get a feel for the game. Going back to what I said earlier, a pitcher will lose 3 out of 10 battles, there is nothing that haunts a pitcher more than not throwing the pitch they wanted to at a particular time and getting beat on that pitch. Personally, if I lose a game because a hitter won a particular battle then I want to lose on the pitch I thought was best at that time. Hey, sometimes you win, sometimes you lose it’s that simple. And while I’ve never understood why coaches continue to do the pitch calling instead of teaching the kids for themselves, another aspect of strategy comes into play. If your honest with yourself, ask this question: Do I communicate with my fielders about where to play vs. various hitters and situations? If the catcher is taught how to call pitches and locations, she can guide the outfielders and shift the infield based on where the pitch is
supposed to be thrown. For a RH hitter that you want to keep the ball away from, the catcher will shift the outfield to opposite field slightly. If you intend on jamming the hitter inside, the field can be shifted for a pull hit. Catchers can shift the fielders around much more discreetly than a coach can.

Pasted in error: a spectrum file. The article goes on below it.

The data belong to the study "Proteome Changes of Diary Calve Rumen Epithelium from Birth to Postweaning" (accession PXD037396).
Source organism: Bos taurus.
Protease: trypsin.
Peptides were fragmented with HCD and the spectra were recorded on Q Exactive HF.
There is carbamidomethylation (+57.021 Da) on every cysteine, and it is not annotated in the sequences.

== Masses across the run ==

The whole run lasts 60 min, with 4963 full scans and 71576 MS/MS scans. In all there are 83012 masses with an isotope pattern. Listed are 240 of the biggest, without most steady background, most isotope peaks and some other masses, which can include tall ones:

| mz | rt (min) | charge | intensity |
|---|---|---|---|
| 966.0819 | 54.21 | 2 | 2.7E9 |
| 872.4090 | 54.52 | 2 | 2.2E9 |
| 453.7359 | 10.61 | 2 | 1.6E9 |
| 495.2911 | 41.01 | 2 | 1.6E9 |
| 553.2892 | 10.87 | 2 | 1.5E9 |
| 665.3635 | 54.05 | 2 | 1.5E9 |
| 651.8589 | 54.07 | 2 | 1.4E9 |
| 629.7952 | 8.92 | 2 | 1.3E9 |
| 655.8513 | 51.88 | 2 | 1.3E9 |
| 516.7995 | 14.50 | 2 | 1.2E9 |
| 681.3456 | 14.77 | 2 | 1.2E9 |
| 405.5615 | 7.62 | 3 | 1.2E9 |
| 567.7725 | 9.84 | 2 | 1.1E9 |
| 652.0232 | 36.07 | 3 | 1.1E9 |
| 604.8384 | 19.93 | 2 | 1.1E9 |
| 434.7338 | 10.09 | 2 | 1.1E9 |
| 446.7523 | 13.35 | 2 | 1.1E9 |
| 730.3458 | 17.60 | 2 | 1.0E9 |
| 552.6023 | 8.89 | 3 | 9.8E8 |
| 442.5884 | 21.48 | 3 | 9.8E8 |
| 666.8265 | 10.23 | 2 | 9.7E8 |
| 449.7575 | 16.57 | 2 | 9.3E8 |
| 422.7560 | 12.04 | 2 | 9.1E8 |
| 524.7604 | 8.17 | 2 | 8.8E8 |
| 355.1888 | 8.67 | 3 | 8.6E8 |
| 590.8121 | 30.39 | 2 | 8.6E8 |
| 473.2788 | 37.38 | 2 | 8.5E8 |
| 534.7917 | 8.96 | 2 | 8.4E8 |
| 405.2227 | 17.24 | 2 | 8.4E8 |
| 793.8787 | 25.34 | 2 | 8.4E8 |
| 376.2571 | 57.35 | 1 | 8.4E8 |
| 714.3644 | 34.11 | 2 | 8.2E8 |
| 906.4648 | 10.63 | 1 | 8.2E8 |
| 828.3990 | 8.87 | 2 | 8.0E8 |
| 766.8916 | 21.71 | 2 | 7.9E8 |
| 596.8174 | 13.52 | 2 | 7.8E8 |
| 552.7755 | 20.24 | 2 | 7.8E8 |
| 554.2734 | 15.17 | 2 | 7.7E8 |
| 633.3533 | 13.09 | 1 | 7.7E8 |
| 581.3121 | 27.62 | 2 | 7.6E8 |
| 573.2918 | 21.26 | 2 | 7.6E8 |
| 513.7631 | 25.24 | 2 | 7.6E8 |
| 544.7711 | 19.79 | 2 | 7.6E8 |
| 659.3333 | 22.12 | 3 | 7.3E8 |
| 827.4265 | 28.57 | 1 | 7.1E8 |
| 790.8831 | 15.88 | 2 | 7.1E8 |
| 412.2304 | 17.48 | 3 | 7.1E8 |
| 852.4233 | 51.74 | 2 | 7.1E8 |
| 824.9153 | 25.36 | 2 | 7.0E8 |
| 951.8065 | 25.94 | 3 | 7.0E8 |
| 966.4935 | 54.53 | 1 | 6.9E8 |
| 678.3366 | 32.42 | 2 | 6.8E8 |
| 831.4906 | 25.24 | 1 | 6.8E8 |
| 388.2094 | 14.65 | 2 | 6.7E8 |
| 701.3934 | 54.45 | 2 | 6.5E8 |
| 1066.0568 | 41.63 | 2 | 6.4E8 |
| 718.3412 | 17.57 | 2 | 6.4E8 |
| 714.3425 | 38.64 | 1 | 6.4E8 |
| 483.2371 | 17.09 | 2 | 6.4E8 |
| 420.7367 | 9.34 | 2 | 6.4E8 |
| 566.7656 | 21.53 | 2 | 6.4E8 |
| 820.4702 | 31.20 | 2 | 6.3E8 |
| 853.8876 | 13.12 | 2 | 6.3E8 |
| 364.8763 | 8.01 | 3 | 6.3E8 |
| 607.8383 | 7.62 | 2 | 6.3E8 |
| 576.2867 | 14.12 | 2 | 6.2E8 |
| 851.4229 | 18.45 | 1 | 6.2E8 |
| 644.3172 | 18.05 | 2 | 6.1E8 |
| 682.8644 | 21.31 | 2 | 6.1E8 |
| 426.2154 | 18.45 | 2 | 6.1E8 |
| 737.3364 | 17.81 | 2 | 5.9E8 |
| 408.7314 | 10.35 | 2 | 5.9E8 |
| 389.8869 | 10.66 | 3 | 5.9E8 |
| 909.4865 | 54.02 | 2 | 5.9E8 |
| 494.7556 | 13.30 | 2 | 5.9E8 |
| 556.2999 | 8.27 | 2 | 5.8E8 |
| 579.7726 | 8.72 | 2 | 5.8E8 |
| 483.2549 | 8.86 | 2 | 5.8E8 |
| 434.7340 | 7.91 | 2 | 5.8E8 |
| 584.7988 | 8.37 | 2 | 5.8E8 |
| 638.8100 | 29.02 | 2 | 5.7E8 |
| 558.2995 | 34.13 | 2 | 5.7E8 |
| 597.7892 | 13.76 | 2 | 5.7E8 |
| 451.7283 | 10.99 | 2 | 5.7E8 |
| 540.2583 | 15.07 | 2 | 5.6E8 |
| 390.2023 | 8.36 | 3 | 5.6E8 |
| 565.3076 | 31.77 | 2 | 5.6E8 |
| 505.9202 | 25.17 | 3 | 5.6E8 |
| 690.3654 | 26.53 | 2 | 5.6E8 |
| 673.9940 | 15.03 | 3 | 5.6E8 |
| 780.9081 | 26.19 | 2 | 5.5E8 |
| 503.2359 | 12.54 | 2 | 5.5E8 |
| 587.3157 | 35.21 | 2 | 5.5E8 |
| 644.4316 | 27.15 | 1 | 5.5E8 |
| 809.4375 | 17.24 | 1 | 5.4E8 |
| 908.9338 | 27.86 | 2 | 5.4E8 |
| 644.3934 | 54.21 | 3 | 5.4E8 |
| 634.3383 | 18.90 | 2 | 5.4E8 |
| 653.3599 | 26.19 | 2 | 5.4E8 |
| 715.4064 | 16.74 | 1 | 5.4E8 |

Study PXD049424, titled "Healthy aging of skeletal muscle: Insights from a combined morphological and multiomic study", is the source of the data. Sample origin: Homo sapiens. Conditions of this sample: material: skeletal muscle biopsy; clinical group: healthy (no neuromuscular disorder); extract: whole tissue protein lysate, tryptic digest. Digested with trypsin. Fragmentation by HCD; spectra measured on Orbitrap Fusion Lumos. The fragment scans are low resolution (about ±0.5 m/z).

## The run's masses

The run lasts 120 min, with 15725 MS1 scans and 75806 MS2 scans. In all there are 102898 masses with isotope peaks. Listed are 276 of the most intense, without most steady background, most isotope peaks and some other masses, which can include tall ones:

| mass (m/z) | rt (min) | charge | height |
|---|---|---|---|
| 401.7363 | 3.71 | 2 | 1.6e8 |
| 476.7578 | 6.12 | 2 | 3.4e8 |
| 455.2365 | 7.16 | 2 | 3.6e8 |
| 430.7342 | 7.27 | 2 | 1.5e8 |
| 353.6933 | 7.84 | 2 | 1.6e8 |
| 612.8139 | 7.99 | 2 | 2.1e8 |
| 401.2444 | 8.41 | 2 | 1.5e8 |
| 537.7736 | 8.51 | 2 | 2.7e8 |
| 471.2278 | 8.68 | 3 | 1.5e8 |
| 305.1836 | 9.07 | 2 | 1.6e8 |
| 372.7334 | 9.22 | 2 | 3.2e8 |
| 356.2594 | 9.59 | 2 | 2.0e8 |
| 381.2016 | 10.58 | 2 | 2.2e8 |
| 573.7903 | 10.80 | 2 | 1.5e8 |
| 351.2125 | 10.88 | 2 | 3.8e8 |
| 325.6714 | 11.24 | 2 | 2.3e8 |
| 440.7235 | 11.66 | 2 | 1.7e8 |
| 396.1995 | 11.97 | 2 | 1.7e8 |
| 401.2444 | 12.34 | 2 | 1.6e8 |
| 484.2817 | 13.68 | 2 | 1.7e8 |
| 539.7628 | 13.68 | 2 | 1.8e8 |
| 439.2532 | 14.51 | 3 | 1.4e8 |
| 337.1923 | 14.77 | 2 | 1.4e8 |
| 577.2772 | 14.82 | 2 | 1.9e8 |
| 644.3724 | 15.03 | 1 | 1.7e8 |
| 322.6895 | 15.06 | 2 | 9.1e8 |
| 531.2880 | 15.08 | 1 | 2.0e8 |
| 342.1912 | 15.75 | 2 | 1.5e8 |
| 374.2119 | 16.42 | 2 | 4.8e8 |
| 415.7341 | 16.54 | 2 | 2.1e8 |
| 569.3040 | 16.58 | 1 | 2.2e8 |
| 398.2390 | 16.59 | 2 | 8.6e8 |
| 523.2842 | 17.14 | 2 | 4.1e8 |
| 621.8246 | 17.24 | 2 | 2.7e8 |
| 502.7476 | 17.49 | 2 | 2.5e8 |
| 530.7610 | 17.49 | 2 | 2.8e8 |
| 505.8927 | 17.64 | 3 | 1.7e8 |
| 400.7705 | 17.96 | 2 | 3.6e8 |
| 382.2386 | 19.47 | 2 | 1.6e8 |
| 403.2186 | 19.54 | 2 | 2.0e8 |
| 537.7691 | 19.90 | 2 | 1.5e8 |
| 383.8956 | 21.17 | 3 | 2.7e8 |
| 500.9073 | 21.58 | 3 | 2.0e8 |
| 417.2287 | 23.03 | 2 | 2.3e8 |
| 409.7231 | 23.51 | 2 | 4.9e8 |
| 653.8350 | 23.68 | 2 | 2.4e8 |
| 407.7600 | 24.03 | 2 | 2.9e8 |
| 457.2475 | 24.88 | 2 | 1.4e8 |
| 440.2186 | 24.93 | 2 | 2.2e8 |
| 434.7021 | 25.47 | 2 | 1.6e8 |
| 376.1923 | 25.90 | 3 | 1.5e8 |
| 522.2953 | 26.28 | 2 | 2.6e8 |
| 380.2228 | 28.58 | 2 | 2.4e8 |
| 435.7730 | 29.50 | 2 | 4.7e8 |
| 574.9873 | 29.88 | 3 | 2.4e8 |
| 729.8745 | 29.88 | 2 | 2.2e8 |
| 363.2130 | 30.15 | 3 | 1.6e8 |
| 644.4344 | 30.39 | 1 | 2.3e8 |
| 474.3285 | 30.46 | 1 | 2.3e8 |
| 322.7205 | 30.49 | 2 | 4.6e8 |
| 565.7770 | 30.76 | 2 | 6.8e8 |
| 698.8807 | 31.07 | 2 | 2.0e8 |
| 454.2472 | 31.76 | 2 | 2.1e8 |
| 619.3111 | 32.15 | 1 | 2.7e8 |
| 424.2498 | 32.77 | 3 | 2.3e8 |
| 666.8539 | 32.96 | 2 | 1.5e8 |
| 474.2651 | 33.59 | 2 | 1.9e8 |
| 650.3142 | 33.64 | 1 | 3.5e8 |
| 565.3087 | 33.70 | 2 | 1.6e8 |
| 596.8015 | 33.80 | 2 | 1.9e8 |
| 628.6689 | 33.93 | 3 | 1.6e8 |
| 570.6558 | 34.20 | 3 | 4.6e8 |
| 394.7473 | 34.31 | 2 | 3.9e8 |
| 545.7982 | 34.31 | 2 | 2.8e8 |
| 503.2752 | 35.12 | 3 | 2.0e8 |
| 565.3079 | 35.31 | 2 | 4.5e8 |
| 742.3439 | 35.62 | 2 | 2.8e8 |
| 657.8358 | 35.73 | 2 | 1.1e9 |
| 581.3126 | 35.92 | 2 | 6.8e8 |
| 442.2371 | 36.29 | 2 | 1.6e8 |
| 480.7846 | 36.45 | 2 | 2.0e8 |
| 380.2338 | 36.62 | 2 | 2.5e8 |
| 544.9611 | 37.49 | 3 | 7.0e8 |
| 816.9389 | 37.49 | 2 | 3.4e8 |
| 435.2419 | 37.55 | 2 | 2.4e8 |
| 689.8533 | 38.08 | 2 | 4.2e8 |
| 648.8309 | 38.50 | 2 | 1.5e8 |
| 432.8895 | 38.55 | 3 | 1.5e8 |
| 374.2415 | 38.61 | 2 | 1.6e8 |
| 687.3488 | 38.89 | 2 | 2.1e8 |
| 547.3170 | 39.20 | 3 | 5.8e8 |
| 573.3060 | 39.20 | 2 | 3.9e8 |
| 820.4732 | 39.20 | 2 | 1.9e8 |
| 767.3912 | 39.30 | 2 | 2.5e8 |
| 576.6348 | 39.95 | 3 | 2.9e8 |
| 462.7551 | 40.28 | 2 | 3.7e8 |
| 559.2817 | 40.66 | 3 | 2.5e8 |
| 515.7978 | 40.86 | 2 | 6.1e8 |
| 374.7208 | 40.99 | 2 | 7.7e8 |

Some will say this is too much to lay on a young girl’s shoulders. While I’m the first one to admit I don’t understand how women think, I believe almost anything can be taught. And as I’ve said before, we put far more important decisions in the hands of kids which have far more dire consequences than a softball game. If we trust them with life situations, I think we can teach them the appropriate time to throw a change-up!
These are just some basic strategies to apply as the season kicks off. Of course there are countless others. Playing the percentages will win plenty of games, that’s for sure.
It’s not too soon to start scheduling things for the fall/winter that will be here before we know it. Nobody wants to even think about winter training right now, everyone is ready for summer. Me too. But, it’s the preparation in the off-season which leads to success in-season. Remember, practice does not make perfect. Practice makes permanent.